For the one who is willing to receive it, the fear of the Lord is truly a wonderful blessing intended to richly bless those who will accept it and walk in it. Indeed, it does have the aspect of showing reverence to the Lord, but it is far more than this. Hopefully the Scripture passages on the subject has helped you understand the fear of the Lord better, and that you can see it in its positive light.

10 Truths When a Christian Experiences Depression

  1. Depression is not necessarily because of sin. There are some who think if a believer experiences depression, then it must be because of sin. However, there are various reasons for depression. Although sin can be a reason, so can hunger (physical or emotional), loneliness, loss, chronic pain, and tiredness.
  2. Depression is not a sign of faithlessness or unfaithfulness. In the Scriptures we read of faithful persons of God who had bouts of depression, including Jeremiah, Job, Hannah, Elijah, and Paul. Throughout church history, Christians such as Charles Spurgeon, Martin Luther, and A. W. Pink likewise experienced depression.
  3. God’s promises are truth, not one’s feelings. Rarely are feelings honest—especially when one is struggling with depression. Feelings will say one is unimportant, worthless, or unloved. One must be anchored on the truth of God’s Word. As Luther wrote: “Feelings come and feelings go, and feelings are deceiving; My warrant is the Word of God, naught else is worth believing.”
  4. We have an adversary who seeks to take advantage of one’s depression. The devil is able to plant negative thoughts in people’s minds. Not every thought is one’s own. Sometimes, in fact, it can be difficult to tell the difference. Yet, when thoughts encourage despair or harm, these are certainly from the evil one. Still, there can seem to be such a diabolical logic—but the adversary’s intentions are always to steal, kill, and destroy (see John 10:10).
  5. Your family and friends would not be better off without you. One of the most ruthless and deceptive lies told by the evil one to the depressed is that their loved ones would be better off without them. However, the loss and anguish family and friends would experience is unfathomable.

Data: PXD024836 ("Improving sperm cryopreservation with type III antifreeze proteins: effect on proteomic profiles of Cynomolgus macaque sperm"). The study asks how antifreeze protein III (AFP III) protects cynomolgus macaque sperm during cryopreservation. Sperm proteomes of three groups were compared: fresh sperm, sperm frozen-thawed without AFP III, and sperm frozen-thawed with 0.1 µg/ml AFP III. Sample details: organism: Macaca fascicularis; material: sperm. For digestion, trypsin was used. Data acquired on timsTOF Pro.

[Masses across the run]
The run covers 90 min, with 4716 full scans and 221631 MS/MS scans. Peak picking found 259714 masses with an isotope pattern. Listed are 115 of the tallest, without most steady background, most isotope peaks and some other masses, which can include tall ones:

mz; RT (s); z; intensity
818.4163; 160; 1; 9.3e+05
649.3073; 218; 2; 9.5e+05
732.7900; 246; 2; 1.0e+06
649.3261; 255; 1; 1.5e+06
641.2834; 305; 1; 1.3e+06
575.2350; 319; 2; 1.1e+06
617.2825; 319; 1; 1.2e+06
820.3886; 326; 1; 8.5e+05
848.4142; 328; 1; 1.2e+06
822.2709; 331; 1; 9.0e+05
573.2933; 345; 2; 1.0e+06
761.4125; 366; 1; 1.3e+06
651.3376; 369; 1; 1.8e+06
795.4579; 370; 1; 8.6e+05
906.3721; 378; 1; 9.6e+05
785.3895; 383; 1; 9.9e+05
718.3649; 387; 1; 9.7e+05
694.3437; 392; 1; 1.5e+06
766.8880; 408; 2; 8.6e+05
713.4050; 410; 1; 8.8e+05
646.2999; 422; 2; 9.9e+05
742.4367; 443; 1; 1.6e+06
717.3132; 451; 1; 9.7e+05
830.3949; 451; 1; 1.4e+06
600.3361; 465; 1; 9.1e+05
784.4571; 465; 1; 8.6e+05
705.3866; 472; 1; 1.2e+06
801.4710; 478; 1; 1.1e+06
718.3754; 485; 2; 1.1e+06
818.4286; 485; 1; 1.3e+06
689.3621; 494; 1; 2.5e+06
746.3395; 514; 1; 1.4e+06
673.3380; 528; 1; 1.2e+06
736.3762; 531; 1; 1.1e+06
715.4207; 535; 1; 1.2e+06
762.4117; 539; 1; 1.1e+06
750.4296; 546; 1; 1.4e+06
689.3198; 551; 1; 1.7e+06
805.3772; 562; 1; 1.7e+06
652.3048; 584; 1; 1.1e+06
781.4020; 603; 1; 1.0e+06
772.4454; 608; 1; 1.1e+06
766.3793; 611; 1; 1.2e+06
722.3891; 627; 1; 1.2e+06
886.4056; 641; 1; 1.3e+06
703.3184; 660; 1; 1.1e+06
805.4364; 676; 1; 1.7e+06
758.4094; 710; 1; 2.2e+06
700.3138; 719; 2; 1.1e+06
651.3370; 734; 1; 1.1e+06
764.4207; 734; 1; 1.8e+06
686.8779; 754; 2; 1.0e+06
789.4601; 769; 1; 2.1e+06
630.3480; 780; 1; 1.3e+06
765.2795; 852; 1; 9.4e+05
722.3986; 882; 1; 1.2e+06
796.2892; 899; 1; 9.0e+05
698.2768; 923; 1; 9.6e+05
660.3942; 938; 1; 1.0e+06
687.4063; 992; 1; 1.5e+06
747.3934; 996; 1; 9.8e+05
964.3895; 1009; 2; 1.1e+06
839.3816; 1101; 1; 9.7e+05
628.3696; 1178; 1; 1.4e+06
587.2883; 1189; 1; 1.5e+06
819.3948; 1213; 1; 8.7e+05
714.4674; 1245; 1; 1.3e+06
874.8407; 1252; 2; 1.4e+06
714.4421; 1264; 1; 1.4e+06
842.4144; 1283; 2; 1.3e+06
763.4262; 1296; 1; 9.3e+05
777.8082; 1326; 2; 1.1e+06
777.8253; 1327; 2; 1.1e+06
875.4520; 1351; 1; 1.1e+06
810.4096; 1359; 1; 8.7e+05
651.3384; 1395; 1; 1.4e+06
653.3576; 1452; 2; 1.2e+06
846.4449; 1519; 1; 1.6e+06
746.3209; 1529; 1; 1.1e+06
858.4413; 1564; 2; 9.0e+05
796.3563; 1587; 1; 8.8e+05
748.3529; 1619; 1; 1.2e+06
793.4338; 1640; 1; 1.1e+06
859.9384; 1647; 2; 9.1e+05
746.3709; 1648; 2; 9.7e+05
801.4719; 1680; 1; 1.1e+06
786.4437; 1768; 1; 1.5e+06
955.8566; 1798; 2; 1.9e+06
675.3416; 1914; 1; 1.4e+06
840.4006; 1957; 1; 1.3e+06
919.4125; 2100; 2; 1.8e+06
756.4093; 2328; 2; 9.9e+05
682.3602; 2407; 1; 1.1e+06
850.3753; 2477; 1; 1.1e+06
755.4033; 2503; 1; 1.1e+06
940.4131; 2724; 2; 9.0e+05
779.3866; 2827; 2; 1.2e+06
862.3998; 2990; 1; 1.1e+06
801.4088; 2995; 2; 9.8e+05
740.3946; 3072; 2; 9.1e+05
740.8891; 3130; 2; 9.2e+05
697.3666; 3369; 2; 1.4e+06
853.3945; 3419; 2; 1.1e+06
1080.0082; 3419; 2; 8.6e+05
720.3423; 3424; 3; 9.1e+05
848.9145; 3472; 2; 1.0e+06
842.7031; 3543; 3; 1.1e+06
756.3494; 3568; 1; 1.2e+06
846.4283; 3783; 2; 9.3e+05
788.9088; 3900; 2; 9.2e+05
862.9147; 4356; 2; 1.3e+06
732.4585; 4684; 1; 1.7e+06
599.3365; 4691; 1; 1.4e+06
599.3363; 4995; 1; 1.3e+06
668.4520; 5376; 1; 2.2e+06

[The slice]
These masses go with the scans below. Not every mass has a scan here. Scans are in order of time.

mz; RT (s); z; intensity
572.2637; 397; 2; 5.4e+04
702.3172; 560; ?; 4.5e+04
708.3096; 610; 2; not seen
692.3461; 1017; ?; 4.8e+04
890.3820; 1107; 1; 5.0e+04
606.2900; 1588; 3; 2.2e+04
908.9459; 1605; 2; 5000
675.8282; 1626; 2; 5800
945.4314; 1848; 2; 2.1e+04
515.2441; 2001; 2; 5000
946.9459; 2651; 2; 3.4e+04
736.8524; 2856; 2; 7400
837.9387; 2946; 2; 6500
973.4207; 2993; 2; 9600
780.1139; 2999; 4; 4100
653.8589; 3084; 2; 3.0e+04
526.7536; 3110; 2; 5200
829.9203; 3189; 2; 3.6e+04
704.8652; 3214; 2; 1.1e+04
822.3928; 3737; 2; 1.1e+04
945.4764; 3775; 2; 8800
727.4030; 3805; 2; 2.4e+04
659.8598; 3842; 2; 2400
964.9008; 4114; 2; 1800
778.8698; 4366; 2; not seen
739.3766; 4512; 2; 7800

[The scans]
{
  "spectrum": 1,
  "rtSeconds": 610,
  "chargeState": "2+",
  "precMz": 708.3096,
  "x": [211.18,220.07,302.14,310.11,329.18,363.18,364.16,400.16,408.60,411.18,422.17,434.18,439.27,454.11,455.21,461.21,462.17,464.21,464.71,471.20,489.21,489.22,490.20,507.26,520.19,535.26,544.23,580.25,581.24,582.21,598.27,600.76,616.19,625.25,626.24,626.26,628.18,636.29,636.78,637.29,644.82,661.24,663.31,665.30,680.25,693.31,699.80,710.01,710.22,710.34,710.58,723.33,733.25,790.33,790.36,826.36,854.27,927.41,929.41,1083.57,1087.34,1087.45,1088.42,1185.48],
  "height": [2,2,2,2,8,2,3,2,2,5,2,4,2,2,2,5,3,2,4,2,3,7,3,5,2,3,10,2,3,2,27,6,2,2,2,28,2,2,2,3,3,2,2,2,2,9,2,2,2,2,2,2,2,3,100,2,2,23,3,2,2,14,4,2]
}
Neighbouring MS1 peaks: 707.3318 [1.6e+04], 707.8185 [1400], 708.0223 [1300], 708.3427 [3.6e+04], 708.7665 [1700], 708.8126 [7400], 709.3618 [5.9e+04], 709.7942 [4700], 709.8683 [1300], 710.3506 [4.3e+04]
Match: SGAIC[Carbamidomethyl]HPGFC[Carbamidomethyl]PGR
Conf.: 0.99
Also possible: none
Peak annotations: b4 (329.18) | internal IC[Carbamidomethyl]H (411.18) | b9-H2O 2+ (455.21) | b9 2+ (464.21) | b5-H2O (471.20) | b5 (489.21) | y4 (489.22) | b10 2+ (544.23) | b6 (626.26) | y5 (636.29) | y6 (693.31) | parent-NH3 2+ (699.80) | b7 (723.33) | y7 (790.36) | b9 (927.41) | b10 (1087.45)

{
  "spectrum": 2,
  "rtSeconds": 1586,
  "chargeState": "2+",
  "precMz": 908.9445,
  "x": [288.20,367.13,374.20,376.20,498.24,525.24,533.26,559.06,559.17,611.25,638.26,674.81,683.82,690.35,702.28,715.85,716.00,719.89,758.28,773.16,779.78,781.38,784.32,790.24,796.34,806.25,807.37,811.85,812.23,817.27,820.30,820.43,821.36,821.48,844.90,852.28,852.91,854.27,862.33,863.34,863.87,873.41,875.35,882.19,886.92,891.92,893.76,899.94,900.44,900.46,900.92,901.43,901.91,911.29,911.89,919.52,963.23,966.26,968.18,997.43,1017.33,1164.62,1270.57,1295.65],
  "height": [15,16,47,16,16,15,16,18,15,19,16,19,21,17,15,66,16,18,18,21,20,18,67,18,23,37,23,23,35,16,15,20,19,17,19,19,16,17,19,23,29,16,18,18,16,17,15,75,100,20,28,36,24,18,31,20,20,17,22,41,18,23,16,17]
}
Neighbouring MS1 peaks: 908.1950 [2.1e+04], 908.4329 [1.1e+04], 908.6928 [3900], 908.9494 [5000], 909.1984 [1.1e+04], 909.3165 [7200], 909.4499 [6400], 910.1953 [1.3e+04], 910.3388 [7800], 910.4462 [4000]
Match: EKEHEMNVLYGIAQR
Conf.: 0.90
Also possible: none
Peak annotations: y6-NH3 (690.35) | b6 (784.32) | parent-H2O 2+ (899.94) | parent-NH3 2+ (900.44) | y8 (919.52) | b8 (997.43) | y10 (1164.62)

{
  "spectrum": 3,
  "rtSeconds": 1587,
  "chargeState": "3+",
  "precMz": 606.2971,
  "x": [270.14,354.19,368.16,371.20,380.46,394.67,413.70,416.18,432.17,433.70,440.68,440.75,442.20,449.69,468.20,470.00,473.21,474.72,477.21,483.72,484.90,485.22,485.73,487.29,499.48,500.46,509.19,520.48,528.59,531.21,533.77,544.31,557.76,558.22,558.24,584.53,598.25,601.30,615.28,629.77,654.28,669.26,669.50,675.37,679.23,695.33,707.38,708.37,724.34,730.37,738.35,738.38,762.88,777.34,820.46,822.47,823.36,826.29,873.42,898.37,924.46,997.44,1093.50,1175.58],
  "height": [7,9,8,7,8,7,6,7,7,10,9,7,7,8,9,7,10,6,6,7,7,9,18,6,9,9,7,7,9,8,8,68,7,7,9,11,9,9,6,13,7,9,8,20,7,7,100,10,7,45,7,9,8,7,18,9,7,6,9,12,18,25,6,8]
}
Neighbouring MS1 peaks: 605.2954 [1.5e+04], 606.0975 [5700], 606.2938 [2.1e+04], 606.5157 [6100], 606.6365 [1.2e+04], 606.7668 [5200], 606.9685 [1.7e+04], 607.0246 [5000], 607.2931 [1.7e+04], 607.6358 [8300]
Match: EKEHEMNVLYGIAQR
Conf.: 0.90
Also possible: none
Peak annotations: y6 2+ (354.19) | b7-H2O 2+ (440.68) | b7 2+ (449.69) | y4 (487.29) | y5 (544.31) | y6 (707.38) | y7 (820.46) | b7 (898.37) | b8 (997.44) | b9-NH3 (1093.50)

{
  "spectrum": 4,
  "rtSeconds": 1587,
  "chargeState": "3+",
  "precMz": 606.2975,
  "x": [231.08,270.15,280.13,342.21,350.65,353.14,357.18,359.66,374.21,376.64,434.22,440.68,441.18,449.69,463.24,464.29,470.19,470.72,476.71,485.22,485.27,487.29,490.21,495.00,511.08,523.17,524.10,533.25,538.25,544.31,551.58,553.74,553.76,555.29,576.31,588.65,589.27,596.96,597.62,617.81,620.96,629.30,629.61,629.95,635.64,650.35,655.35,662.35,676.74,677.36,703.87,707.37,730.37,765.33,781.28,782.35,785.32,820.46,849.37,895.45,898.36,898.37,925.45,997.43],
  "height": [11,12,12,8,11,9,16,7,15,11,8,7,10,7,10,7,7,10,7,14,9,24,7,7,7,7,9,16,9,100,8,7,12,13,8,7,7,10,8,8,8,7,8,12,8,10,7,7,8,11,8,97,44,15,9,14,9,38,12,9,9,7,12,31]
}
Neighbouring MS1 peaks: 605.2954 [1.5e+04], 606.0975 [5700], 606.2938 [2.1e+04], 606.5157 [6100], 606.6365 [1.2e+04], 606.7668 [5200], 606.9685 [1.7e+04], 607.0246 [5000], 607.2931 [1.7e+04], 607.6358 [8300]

6. God has neither forgotten nor forsaken you. One of the areas where feelings can become very misleading is when God “feels” a million miles away. God promises to never forget, leave, or forsake those who are His (see Isa. 49:15; Heb. 13:5).
  7. Your life is not worthless. With depression, thoughts and feelings both feed off the other. Negative thoughts continue to drive negative feelings, and those feelings trigger continuous negative thoughts. One’s thoughts can influence a person to come to the conclusion his life is worthless; however, the fact God gave His Son, and Jesus shed His own blood, to redeem you shows your incredible worth. 
  8. Your failures do not define you. Memories, like continuous devastating waves of a tsunami, can come rushing into the mind of the depressed. Memories of failures in school, in work, in sports, as a friend, as a parent, as a son or daughter, as a Christian, and as a human being. Sanctification is a lifelong process of changing from glory to glory (see 2 Cor. 3:18). Still, your identity, as a whole, is in Christ (see Eph. 2).
  9. Light and joy will eventually return. The deep blackness and joylessness of the pit of depression can seem to be perpetual, like a never ending nightmare. As long as a night might seem, dawn eventually comes. Similarly, a dawn will eventually come. The night of depression is not forever (see Mic. 7:8).
  10. It’s alright to get help. Needing the help of others is not a sign of weakness, but part of being human. While God created us for Himself, it is He who said it’s not good for man to be alone. It is He who created the institutions of marriage, family, friendship, community, and the church. Each of us need these. Even Jesus surrounded Himself with His closest disciples just prior to His crucifixion. When one is dealing with depression, although he wants to isolate himself, he needs his family and friends. He needs his pastor or professional counselor. God gives us one another to help one another. It’s not only alright to get help, but it can be detrimental to refuse the help and resources God provides.

Depression can be debilitating to a person. These truths will not take one’s depression away, but may they be of help to keep running the race, and as grace to persevere when everything inside wants to give up.

When You Don’t Know What to Pray

My friends, there are many joys and blessings that are given to followers of Christ, but there are also many frustrations and heartaches experienced by individuals yielding to Him. Many know what it is like to lose friends—even within church settings—when they are serious about the Bible and their walk with Christ. Sometimes God permits dreams to be dashed into pieces or desires unfulfilled. Sometimes God allows things to happen which breaks one’s heart to the core. 

When these happen, one can find himself in a place of not knowing what to pray. After all, he has prayed many times, and he has confessed of any known sin. Why bother praying? What good is it?